Being a ball boy isn't just for boys: Meet the original San Francisco Giants' Balldudette
At 67, Corinne Mullane made baseball history when she started her career chasing foul balls in 1993
If you've ever watched a Major League Baseball game you've probably seen them — the people sitting on stools along the first and third baselines, who retrieve foul balls during the game.
They're commonly referred to as ball boys and ball girls, but the San Francisco Giants call their ball retrievers Balldudes and Balldudettes. And in 1993, Corinne Mullane made history for being the very first Balldudette. She was 67 at the time.
It's a historical mark now recognized by the Baseball Hall of Fame.
In 1993, the Giants started a program recruiting senior citizens to be their ball boys. In part, it was a way to engage with their older fans. Mullane was recently retired as a juvenile hall teacher when she read about the program in Sports Illustrated.
"She wrote [the Giants] a letter and said 'Hey, you know, you guys you need women to be doing this,'" explained Mullane's daughter, Molly Mullane-Cavagnaro, to Day 6.
The team got in touch with Mullane and soon after she wrote the letter she was the team's first ball girl. She also became a bit of a local celebrity, recognized on the street and in grocery stores.
"I was taking my cousin to the game with me and we were taking the train. And all of a sudden this policeman came up to me, and it kind of scared me kind of," recalled Mullane, now 93. "He looked at me he says, 'I've seen you before … you're the new gal on the field.'"
At first, the team's announcers struggled with what to call Mullane, but eventually the team started officially referring to all of their ball boys and girls as Balldudes and Balldudettes.
Mullane was proud of her new job and was happy to be on the field with the Giants — for more reasons that one.
"I never can see anything because I'm only five feet tall. And this was the only seat I ever had that I didn't have to tell the people in front of me to sit down," said Mullane.
All in the family
When Mullane became a Balldudette she didn't have to try out and the role was restricted to seniors.
Today, the program is now open to anyone over the age of 21, but it's a competitive job that now involves a tryout camp and a $500 US fee. This year's camp takes place on June 3.
It's probably the most fun job I ever had.- Corinne Mullane, first-ever Balldudette for the San Francisco Giants
Mullane's daughter followed in her mother's footsteps and is now in her 19th season as a Balldudette.
"I love being on the field. I love the game of baseball. And it's a super, super exhilarating feeling to walk onto that field, to be on that grass and that dirt with these major league baseball players," said Mullane-Cavagnaro.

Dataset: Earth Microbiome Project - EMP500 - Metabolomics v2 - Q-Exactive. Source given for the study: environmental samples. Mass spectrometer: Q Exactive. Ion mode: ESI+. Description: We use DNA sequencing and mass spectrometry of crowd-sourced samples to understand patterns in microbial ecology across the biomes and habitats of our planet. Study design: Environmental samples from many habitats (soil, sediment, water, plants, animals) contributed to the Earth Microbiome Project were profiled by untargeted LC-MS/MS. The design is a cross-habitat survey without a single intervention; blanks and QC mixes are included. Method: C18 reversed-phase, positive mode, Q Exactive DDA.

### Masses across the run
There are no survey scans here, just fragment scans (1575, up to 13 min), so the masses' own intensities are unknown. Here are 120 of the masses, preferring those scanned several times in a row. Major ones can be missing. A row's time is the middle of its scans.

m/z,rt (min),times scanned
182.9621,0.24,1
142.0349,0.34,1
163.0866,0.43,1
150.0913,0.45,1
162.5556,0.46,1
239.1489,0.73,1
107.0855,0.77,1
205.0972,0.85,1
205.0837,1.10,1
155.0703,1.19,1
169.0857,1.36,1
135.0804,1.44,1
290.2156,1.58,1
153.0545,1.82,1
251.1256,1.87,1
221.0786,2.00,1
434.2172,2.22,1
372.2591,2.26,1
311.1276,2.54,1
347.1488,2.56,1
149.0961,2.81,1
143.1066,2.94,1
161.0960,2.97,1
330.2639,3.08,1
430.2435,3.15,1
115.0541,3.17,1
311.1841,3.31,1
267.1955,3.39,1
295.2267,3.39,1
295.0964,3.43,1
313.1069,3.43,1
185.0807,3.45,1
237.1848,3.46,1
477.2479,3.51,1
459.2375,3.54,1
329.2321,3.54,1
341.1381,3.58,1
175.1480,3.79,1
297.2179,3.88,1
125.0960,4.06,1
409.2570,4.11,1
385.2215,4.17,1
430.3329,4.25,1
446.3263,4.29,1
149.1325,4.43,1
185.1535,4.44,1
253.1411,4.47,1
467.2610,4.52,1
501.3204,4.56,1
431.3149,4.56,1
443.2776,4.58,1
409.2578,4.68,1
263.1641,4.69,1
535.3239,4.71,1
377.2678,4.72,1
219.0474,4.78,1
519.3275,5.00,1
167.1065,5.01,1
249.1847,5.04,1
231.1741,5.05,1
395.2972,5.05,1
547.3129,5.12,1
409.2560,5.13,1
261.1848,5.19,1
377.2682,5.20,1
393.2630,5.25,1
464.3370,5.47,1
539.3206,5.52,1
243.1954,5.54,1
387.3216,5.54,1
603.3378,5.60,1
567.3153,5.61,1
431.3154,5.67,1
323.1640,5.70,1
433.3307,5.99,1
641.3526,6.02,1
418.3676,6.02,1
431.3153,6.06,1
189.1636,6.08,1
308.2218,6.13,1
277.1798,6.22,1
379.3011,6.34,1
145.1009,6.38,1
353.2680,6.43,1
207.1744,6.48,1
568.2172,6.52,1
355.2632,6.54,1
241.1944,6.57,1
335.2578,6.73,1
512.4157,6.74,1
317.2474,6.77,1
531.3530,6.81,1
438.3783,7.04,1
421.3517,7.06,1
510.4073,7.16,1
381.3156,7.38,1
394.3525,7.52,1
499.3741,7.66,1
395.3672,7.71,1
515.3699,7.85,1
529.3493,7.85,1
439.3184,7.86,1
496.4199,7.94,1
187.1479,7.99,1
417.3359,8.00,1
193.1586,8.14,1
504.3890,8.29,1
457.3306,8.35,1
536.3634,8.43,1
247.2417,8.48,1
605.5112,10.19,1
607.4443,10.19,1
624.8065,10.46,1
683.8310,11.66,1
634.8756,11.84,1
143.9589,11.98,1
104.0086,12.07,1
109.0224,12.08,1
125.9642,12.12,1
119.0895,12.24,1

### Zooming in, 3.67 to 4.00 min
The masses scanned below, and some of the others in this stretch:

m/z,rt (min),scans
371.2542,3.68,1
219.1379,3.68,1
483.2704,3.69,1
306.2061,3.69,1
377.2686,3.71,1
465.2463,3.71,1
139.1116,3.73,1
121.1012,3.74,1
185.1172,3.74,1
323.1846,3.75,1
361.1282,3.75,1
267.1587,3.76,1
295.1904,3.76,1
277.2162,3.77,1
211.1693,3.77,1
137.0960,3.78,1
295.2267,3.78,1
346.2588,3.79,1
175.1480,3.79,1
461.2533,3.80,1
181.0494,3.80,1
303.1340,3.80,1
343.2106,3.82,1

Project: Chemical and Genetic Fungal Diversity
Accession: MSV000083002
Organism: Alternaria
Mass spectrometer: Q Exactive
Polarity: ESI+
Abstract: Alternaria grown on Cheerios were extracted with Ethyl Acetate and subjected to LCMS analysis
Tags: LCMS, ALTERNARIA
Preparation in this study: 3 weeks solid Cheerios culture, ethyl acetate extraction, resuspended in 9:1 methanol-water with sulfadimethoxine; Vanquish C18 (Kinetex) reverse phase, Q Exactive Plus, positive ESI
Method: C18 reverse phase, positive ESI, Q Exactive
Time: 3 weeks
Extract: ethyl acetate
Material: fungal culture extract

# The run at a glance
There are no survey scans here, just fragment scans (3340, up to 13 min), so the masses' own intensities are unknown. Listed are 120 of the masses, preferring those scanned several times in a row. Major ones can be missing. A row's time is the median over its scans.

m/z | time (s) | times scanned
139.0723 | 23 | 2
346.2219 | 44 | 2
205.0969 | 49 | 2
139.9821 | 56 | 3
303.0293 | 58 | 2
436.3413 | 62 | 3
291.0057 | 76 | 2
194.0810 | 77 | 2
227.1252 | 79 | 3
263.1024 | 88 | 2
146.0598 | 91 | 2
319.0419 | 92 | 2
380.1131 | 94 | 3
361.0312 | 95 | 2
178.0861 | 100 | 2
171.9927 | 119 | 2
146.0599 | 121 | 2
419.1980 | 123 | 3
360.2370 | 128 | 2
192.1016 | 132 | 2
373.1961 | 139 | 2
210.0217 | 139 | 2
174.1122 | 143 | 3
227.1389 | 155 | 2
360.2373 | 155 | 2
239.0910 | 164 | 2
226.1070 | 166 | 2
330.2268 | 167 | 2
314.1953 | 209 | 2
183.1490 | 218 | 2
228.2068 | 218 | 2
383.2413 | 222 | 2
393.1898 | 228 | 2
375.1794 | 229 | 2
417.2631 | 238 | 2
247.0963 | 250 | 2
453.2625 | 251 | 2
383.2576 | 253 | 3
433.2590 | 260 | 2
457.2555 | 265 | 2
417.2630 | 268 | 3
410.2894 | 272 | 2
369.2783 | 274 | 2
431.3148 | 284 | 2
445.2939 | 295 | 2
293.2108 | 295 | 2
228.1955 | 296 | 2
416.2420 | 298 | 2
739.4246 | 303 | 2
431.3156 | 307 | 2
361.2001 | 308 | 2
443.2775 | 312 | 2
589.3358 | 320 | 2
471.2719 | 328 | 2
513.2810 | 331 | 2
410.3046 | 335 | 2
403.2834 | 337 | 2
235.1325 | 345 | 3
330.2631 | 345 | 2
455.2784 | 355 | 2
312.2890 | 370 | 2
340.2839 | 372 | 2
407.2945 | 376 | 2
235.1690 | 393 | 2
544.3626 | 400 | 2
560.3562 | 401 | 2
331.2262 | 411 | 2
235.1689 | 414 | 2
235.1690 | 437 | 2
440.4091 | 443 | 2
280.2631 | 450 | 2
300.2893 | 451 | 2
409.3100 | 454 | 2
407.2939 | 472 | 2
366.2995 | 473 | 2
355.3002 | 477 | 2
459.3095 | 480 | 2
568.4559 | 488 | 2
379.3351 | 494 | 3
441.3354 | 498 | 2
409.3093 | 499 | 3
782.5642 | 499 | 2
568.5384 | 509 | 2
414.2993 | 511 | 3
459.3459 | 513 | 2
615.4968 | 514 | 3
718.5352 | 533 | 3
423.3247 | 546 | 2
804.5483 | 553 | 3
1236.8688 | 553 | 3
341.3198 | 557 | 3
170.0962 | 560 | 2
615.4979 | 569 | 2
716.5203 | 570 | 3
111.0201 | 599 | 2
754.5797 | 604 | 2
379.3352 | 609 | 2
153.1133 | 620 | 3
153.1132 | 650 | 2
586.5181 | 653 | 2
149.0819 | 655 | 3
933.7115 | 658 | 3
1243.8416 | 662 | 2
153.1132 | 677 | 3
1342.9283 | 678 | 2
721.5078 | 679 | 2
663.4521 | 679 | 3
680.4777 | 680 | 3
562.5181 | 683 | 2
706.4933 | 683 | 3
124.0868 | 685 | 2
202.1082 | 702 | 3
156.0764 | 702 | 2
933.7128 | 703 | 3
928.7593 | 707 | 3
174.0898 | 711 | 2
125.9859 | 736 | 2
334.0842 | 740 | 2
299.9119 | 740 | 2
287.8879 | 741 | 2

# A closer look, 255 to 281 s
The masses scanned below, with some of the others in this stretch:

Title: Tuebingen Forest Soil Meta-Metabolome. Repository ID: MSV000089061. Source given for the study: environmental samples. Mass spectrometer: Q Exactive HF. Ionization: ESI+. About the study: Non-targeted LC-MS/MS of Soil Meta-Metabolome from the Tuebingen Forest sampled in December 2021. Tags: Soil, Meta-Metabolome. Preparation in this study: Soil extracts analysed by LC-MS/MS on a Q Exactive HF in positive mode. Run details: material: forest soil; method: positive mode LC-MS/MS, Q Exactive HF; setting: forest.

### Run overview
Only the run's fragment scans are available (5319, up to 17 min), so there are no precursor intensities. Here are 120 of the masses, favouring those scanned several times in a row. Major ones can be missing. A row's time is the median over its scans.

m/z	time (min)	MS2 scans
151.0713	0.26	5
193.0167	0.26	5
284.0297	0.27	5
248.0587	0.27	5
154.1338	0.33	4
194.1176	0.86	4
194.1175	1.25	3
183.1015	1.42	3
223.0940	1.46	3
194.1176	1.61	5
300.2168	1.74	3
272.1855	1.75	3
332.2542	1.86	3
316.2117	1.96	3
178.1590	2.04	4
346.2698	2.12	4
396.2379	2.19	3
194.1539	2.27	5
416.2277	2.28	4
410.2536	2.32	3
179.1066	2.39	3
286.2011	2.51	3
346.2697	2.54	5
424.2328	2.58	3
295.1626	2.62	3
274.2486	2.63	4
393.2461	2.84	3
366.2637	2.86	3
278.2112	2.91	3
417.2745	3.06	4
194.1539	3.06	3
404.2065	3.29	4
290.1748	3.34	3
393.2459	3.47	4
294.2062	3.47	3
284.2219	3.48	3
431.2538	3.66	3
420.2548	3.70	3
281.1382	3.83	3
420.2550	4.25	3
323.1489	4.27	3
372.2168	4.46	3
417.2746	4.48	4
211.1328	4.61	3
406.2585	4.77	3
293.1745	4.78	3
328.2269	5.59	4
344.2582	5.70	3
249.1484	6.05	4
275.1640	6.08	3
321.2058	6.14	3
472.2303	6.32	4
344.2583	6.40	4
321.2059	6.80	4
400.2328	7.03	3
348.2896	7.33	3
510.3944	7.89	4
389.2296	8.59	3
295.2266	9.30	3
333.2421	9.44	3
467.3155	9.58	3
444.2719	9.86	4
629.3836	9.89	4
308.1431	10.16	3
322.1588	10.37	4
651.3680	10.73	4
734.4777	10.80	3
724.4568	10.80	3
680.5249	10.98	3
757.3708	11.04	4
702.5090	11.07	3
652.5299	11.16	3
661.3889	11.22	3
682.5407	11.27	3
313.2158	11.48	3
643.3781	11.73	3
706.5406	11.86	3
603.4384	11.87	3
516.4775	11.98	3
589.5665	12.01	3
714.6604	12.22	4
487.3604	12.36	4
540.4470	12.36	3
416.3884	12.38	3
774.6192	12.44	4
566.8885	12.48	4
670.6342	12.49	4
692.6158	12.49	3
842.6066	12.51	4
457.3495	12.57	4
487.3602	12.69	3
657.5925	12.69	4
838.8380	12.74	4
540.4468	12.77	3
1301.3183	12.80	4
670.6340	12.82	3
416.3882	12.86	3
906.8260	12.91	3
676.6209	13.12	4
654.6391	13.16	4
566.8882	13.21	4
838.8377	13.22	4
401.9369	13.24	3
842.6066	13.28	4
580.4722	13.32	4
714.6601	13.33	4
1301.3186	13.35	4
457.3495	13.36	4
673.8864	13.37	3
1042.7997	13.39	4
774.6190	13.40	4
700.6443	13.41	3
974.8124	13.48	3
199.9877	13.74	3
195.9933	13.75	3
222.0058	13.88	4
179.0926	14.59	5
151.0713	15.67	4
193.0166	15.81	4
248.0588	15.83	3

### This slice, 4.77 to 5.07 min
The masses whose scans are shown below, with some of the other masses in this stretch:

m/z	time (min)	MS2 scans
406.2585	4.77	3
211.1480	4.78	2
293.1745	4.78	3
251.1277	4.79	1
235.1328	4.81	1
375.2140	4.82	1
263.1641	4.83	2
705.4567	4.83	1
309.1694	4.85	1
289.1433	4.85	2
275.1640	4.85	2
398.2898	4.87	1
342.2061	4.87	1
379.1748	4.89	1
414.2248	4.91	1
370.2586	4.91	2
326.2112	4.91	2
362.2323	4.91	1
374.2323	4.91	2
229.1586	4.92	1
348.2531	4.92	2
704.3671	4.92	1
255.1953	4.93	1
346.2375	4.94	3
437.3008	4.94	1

"A lot of people have asked me just to put dirt in my pocket to bring back, just to let them know that this is real dirt from a real baseball field. And then I think about me being able to be on that field participating in this game. It's pretty amazing."
Ball dude went on a journey for this ball 😂 <a href="https://t.co/AuLkOZsqUh">pic.twitter.com/AuLkOZsqUh</a>—@NBCSGiants
The Baseball Hall of Fame
While on a trip to the Baseball Hall of Fame with her husband, Mullane-Cavagnaro was inspired by the Women in Baseball exhibit. She sent the Hall a baseball card she and her siblings had made for their mother, and eventually explained her mother's story.
Mullane's card and original letter to the Giants asking to be a ball girl are now in the library of the Baseball Hall of Fame. And Mullane and Mullane-Cavagnaro are recognized as the first mother-daughter Balldudette duo.
"It was very exciting to be in Cooperstown and even see the place, and all the things that they have there. In fact, I'd like to go back again," said Mullane.
Mullane retired from being a Balldudette back in 2010 after chasing balls for 17 years.
"It's probably the most fun job I ever had," said Mullane. "And I had to stop doing it because I had a problem with my hip and they wouldn't let me go out there with a cane, not that I asked them to. So anyways, [it would be] kind of funny seeing a girl hopping on a cane trying to catch a ball."
Mullane-Cavagnaro is now 64 and has been a Balldudette for nearly two decades.
"It's one of the most exciting, happy things that we've done ever. It's a lot of fun. It was very entertaining for the family and she's met a lot of wonderful people through this, as have I," said Mullane-Cavagnaro.
"And the fact that I get to continue doing this is really, really lucky for me. And I'll do it until I can't do it anymore. Or until they fire me, whichever comes first."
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